The army is the quintessence of a regime, not in the sense that it expresses only its "best" qualities, but in the sense that it imparts a most concentrated expression to its positive as well as negative tendencies. When the contradictions and antagonisms of a regime reach a certain acuteness, they begin to undermine the army from within. The opposite conclusion is that when the army – the most disciplined organ of the ruling class – begins to be torn by internal contradictions, this is an unmistakable sign of the intolerable crisis in society itself.

The economic successes of the Soviet Union, which at a certain time strengthened its army and its diplomacy, have above all raised up and strengthened the ruling bureaucratic layer. Historically, no class in society has ever concentrated in its hands in such a short period such wealth and power as the bureaucracy has concentrated during the two five year plans. But precisely through this it has placed itself in ever-growing contradiction to the people, who have passed through three revolutions and overthrown the czarist monarchy, the nobility, and the bourgeoisie. The Soviet bureaucracy now combines in itself, in a certain sense, the features of all the overthrown classes without either their social roots or their traditions. It can defend its monstrous privileges only by organized terror, and it can justify its terror only by judicial frame-ups. Having grown out of economic successes, the autocratic rule of the bureaucracy has become the chief obstacle on the future road of these achievements. Further growth of the country is impossible without the general growth of culture, that is, without the independence of each and all, without free criticism and free research. These elementary conditions of progress are necessary for the army, even to a greater degree than for the economy, because in the army the reality or sham of statistical data are tested in blood. But the political regime in the USSR has definitely approached that of a punitive battalion. All progressive and creative elements, genuinely devoted to the interests of the economy, public education, and national defense, invariably come into conflict with the ruling oligarchy. Thus it was in its time under czarism, thus it occurs at an incomparably higher tempo now under the regime of Stalin. Economy, culture, the army, need people with initiative, builders, creators. The Kremlin needs faithful executors, reliable and merciless agents. These human types – agent and creator – are irreconcilably hostile to one another.

During the last fifteen months the Red Army has lost almost its entire commanding staff, originally recruited in the years of civil war (1918-20), then educated, trained, and replenished in the following fifteen years. The thoroughly renewed and constantly changed officers' corps Stalin subjected to the open police surveillance of new commissars. Tukhachevsky, and with him the flower of the commanding staff, fell in struggle against the police dictatorship over the Red Army officers' corps. In the navy, where the strong and the weak sides of the armed forces assume an especially concentrated character, the annihilation of the highest officers has had an even more wholesale character than in the land forces. One must repeat again and again: the armed forces of the USSR are beheaded. The arrests and executions continue. A protracted duel is being waged between the Kremlin and the officers' corps, in which the right to shoot belongs to the Kremlin alone. The causes for this tragic duel are not of a temporary or accidental but of an organic nature. The totalitarian bureaucracy concentrates in its hands two functions – power and administration. These two functions have now come into sharp conflict. In order to assure good administration it is necessary to abolish totalitarian power. To uphold Stalin's power it is necessary to smash independent and capable administrators, military as well as civil.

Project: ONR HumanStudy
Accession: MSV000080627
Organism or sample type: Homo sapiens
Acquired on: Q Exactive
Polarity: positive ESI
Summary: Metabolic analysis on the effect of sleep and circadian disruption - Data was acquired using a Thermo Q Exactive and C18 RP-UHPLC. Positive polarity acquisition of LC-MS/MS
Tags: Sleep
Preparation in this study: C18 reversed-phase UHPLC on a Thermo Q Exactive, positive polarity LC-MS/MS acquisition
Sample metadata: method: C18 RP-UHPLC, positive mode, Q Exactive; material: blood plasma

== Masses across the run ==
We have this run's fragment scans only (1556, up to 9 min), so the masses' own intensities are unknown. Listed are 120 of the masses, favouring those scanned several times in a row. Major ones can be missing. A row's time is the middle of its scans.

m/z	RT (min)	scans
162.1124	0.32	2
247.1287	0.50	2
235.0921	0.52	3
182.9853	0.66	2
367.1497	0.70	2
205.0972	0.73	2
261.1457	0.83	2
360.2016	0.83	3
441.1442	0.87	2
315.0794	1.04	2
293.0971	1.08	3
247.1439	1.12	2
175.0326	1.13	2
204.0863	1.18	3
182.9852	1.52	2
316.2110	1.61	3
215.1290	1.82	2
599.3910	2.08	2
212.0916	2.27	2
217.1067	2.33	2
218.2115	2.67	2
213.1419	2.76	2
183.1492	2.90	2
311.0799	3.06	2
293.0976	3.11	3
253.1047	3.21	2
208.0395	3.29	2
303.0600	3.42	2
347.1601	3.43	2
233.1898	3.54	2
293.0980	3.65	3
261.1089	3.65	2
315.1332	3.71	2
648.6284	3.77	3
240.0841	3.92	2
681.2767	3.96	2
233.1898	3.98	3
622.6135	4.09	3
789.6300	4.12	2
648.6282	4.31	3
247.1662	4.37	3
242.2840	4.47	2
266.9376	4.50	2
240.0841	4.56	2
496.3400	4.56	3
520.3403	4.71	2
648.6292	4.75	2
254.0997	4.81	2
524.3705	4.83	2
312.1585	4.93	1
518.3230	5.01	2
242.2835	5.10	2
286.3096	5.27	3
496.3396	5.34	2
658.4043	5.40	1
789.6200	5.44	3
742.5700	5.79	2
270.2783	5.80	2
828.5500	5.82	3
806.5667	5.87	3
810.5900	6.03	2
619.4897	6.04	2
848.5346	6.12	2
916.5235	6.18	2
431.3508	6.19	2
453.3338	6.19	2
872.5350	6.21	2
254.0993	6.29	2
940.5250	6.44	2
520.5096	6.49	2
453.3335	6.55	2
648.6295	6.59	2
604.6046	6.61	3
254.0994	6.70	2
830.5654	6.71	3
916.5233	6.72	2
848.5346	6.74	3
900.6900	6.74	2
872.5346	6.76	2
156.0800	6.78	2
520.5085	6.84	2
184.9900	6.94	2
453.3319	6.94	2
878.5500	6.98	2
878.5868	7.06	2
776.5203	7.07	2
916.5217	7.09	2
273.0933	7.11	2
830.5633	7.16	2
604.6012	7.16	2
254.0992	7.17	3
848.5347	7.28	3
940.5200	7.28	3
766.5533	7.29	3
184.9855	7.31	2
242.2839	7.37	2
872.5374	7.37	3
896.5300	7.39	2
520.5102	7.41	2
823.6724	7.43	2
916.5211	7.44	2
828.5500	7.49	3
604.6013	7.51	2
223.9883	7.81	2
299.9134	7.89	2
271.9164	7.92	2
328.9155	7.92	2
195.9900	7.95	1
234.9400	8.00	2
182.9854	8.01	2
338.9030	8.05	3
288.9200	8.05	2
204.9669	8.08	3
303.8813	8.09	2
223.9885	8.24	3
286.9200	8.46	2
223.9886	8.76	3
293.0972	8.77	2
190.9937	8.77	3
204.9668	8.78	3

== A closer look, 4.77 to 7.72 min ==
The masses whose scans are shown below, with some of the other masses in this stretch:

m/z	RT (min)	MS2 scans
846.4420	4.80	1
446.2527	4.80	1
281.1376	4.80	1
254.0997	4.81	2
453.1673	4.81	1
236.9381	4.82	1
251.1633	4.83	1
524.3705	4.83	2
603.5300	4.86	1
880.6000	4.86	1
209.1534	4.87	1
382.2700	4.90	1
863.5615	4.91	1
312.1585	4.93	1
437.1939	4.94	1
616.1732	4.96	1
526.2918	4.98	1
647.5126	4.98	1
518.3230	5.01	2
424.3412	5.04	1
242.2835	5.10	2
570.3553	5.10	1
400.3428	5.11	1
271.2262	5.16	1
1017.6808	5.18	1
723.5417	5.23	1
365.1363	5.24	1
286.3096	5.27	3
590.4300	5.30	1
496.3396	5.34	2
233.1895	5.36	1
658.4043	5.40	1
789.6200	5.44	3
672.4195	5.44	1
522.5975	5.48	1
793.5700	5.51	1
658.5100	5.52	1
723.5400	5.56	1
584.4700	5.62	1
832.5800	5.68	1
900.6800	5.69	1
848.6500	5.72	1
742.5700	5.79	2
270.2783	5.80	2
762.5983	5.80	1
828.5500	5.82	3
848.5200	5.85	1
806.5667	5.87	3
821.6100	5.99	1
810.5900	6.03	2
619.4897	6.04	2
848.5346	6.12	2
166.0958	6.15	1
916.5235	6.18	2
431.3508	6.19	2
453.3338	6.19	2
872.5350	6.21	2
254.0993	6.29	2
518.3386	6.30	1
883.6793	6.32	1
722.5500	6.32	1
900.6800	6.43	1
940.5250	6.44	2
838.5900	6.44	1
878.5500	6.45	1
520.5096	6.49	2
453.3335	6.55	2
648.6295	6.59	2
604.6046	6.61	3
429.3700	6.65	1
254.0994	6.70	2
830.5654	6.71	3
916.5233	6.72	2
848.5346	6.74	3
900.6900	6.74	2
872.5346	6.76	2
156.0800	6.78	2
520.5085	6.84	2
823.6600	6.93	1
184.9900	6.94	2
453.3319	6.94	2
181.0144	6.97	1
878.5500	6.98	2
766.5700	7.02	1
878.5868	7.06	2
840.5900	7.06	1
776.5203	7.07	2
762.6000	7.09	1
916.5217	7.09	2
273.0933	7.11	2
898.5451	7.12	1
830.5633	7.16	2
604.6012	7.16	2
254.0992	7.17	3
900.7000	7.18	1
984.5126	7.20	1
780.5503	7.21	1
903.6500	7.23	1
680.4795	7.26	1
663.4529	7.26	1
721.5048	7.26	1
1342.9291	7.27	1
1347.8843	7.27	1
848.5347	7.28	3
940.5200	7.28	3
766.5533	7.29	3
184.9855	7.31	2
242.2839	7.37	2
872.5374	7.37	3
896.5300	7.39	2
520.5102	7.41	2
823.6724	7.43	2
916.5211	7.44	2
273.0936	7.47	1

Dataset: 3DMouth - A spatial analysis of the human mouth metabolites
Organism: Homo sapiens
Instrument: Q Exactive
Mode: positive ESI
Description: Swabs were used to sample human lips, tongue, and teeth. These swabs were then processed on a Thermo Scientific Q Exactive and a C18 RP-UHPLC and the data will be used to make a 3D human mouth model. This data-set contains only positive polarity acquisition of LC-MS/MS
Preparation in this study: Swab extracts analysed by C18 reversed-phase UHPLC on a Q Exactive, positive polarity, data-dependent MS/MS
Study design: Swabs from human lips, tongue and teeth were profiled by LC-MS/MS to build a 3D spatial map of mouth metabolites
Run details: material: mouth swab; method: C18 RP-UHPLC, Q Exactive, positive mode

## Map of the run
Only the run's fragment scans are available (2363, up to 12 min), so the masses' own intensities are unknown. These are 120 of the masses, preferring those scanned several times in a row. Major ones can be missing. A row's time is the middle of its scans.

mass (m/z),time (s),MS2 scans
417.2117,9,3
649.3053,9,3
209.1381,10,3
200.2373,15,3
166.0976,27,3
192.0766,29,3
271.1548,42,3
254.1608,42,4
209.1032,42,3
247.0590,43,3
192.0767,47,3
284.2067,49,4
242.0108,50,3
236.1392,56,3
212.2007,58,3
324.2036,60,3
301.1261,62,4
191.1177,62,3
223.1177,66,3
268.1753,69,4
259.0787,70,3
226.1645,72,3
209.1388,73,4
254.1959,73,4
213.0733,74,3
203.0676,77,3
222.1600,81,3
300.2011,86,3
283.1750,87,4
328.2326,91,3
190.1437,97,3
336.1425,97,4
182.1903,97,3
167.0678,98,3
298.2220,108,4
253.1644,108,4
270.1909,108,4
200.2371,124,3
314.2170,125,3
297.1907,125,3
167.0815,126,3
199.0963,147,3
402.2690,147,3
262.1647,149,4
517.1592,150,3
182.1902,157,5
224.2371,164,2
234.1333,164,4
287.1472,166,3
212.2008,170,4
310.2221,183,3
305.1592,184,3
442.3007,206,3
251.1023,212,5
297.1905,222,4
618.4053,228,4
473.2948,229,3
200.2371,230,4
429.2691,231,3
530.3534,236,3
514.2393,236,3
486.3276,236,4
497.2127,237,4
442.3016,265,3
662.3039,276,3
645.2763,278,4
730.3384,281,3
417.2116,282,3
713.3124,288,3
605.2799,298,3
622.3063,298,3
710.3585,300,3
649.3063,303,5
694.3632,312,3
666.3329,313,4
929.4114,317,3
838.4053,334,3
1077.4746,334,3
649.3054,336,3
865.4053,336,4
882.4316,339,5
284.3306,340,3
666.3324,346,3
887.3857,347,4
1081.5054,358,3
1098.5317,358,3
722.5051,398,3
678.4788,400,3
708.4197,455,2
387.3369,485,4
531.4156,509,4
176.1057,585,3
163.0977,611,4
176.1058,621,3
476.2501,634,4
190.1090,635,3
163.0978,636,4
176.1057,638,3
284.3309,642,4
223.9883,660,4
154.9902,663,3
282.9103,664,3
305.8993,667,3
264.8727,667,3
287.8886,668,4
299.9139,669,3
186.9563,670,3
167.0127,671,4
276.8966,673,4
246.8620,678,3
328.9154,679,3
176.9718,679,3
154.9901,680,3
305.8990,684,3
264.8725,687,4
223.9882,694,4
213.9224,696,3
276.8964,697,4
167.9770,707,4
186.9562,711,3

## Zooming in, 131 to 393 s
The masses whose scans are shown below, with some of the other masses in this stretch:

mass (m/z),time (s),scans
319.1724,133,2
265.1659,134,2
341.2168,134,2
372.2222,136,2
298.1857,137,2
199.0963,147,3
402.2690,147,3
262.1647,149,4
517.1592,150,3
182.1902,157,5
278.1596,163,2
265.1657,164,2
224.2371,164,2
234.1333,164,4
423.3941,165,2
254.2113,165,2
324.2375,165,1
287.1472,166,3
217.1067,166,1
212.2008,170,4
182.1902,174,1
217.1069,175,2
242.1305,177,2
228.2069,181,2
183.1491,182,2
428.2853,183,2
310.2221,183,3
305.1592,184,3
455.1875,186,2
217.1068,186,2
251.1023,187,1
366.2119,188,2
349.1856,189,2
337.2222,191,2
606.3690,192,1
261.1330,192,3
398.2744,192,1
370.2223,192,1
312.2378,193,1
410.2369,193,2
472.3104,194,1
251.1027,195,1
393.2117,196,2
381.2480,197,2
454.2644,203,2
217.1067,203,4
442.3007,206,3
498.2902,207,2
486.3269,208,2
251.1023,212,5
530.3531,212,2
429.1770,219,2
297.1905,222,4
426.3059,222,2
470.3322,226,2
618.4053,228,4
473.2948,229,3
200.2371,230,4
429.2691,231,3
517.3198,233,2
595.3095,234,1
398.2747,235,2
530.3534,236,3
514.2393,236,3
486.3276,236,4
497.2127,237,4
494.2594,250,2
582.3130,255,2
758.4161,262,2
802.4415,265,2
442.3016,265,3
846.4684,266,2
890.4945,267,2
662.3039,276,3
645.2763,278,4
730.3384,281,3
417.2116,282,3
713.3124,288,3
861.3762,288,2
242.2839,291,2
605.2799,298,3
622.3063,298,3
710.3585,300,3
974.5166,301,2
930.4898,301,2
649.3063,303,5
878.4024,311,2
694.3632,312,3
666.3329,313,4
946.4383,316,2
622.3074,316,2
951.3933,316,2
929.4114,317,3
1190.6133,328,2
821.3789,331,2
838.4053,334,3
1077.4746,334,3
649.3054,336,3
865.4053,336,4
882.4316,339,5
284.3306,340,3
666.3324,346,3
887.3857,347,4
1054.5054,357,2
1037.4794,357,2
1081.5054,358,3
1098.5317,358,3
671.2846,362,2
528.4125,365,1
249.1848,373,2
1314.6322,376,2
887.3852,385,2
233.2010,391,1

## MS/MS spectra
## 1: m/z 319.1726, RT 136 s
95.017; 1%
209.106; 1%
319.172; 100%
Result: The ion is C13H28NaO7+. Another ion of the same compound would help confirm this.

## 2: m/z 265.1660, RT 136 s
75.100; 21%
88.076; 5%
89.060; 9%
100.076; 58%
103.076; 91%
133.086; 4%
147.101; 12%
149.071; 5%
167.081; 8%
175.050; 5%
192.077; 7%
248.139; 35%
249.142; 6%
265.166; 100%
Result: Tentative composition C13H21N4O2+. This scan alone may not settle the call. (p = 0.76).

The system of commissars, first introduced in the period when the Red Army was built out of nothing, signified, of necessity, a regime of dual command. The inconveniences and dangers of such an arrangement were absolutely clear even then, but they were considered a lesser and moreover a temporary evil. The very necessity of dual command in the army grew out of the collapse of the czarist army and out of the conditions of civil war. What does the new dual command signify? The first stage in the collapse of the Red Army and the beginning of a new civil war in the country?

Commissars of the first conscription expressed the control of the working class over alien and mostly hostile military specialists. Commissars of the new formation signify the control of the Bonapartist clique over military and civil administration and through it over the people.